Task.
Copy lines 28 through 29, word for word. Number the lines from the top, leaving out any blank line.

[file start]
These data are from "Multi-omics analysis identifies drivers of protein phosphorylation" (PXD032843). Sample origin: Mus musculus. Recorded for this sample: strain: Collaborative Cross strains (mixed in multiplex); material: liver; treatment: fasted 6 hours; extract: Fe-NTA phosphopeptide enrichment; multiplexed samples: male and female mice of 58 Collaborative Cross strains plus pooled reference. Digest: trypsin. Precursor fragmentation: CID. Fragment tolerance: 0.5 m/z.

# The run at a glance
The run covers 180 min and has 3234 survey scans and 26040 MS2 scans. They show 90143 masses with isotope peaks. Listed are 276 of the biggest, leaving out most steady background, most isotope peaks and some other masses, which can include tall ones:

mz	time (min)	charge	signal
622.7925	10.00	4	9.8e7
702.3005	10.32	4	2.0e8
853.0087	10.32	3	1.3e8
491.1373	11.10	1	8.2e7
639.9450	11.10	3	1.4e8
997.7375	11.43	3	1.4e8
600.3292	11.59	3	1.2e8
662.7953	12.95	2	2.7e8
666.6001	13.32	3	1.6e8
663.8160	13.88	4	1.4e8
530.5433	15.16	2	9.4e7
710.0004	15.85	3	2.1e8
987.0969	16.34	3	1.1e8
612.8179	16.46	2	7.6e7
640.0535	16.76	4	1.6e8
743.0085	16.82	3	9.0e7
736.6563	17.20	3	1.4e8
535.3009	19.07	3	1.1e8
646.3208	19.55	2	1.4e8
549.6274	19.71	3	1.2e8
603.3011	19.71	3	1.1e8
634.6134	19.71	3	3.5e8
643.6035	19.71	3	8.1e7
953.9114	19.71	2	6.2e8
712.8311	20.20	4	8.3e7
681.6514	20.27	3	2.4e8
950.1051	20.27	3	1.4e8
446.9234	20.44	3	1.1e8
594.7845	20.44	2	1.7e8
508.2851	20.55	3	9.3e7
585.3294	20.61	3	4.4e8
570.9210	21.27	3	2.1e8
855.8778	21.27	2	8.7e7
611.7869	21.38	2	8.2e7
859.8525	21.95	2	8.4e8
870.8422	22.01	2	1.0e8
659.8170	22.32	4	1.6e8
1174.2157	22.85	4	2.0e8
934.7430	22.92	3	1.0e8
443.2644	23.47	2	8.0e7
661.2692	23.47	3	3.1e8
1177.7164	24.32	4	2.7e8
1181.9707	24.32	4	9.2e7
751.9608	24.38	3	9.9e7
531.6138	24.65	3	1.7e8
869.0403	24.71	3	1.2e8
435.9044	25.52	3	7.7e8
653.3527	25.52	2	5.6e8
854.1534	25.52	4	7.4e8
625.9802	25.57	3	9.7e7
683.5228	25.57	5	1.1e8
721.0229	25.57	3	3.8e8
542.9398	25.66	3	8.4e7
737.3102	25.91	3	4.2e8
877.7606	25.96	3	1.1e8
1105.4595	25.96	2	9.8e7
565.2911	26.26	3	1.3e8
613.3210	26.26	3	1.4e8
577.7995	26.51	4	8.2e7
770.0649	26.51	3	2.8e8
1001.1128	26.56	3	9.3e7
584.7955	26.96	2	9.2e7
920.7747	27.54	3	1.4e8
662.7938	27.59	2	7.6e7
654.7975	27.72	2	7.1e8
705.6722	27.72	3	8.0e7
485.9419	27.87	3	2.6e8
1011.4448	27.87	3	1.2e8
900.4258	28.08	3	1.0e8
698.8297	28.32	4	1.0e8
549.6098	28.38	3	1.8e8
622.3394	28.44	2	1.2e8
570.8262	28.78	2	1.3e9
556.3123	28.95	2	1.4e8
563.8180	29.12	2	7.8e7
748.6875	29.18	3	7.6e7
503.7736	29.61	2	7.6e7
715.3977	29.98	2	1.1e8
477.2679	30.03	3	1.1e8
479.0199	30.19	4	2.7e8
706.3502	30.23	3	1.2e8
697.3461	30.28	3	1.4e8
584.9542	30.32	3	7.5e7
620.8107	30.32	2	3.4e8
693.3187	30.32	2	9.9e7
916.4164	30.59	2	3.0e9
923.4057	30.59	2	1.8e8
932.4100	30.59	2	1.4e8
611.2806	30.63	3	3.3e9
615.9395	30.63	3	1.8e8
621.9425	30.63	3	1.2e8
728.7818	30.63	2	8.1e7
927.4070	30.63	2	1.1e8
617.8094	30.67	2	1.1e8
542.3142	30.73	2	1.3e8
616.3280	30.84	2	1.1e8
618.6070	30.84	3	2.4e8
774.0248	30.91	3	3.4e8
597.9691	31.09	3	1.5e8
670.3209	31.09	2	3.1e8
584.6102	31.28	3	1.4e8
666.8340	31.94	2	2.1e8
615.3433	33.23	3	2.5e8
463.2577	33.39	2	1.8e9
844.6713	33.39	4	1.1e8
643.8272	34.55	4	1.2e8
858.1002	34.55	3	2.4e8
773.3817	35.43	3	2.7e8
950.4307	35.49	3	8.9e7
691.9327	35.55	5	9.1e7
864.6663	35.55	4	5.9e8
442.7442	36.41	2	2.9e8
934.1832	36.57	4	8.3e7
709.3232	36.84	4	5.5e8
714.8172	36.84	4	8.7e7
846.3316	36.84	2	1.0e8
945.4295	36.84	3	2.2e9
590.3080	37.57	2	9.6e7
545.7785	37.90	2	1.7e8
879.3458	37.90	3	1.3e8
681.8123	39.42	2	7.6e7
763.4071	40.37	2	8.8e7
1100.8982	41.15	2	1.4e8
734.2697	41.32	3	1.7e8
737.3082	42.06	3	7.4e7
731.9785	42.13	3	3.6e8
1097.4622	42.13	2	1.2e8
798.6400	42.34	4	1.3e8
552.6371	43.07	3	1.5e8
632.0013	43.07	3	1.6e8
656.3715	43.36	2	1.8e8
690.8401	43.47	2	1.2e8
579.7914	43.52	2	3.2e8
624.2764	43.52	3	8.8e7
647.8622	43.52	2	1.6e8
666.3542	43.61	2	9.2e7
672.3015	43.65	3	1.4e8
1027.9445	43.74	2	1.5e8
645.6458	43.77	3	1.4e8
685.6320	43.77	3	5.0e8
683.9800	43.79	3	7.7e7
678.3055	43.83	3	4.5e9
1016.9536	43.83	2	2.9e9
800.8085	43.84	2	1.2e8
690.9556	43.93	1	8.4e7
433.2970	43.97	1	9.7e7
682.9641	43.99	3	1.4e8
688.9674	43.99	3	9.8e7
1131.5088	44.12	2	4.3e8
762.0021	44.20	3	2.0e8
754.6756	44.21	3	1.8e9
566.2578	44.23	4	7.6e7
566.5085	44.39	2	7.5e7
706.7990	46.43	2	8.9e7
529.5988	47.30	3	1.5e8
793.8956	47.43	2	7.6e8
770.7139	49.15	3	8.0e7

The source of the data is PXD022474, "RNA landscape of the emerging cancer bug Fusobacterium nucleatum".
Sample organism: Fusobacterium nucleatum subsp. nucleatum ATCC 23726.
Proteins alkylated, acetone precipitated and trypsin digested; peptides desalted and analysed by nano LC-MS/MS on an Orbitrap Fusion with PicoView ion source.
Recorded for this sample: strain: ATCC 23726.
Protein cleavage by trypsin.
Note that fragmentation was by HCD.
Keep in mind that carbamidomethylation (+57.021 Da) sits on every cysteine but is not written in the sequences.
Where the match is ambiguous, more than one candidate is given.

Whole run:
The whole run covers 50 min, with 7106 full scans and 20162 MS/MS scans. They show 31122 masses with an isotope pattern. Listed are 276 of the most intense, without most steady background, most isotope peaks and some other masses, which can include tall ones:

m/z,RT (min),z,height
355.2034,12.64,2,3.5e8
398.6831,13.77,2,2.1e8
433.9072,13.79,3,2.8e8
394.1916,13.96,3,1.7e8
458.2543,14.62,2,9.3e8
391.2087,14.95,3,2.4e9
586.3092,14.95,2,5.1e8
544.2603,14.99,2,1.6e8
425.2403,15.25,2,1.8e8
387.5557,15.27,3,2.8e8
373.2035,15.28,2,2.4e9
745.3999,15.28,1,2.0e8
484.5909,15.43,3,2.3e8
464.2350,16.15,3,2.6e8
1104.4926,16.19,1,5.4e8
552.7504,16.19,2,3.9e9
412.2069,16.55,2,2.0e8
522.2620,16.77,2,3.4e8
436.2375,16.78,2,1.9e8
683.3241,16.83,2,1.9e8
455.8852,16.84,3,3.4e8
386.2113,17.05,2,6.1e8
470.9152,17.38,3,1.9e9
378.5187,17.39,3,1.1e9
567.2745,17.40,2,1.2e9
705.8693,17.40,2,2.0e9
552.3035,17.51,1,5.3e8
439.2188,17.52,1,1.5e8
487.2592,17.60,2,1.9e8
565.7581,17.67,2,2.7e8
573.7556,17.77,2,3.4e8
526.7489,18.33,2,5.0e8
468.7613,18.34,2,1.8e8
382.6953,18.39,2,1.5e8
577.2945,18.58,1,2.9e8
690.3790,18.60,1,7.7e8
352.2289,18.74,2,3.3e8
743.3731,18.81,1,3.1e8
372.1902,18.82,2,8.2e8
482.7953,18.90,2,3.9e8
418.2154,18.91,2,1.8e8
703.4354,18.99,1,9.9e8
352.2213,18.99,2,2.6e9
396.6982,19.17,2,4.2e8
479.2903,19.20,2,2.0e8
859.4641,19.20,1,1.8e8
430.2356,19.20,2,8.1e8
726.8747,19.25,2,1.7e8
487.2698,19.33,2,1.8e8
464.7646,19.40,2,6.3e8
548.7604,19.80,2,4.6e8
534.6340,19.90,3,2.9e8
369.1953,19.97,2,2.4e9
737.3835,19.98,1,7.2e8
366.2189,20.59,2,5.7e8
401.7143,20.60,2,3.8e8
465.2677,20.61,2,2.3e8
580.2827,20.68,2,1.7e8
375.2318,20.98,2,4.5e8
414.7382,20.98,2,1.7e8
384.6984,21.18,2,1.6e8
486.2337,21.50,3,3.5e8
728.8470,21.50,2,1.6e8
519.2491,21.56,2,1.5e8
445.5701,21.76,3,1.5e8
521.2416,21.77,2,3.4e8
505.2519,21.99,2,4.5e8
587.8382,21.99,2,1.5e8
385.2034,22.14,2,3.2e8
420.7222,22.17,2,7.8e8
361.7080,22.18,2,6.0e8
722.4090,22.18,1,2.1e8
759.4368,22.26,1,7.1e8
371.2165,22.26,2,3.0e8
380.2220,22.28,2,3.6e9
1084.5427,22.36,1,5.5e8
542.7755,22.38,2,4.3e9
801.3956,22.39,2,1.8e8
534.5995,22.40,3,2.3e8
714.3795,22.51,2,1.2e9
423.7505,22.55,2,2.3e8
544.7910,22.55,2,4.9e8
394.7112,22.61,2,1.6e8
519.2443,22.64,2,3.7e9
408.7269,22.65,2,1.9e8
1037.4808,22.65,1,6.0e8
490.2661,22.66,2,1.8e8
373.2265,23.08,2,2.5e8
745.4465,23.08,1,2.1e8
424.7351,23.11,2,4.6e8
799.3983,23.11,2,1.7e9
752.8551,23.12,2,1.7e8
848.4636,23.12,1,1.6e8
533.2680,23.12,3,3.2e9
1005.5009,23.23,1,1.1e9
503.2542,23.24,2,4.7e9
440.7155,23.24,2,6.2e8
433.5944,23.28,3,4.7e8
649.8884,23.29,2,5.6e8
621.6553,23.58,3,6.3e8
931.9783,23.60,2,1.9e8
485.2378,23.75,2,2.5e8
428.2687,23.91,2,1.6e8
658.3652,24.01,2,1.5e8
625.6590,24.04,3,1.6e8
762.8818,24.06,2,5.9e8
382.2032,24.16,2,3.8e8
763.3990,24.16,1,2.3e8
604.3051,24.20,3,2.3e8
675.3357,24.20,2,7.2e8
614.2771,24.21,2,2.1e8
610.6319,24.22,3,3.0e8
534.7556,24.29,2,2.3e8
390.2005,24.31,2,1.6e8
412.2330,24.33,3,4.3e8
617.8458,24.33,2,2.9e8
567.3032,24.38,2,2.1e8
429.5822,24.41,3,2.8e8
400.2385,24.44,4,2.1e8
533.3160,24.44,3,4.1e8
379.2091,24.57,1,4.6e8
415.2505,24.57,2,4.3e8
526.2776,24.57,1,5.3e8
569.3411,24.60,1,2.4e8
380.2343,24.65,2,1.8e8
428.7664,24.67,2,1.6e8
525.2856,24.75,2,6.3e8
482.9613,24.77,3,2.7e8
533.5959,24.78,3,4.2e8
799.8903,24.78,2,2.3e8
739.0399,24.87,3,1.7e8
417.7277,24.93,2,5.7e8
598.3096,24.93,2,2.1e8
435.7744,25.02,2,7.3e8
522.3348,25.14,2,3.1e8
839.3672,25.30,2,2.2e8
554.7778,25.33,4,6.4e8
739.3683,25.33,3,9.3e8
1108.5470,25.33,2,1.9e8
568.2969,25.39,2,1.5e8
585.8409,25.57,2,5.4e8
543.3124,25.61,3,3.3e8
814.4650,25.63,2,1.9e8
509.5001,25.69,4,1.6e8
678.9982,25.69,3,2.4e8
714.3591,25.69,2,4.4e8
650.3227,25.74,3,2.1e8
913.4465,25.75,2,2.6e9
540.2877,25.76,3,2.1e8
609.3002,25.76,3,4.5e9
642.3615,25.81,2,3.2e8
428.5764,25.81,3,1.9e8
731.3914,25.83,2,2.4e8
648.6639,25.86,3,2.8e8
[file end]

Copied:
953.9114	19.71	2	6.2e8
712.8311	20.20	4	8.3e7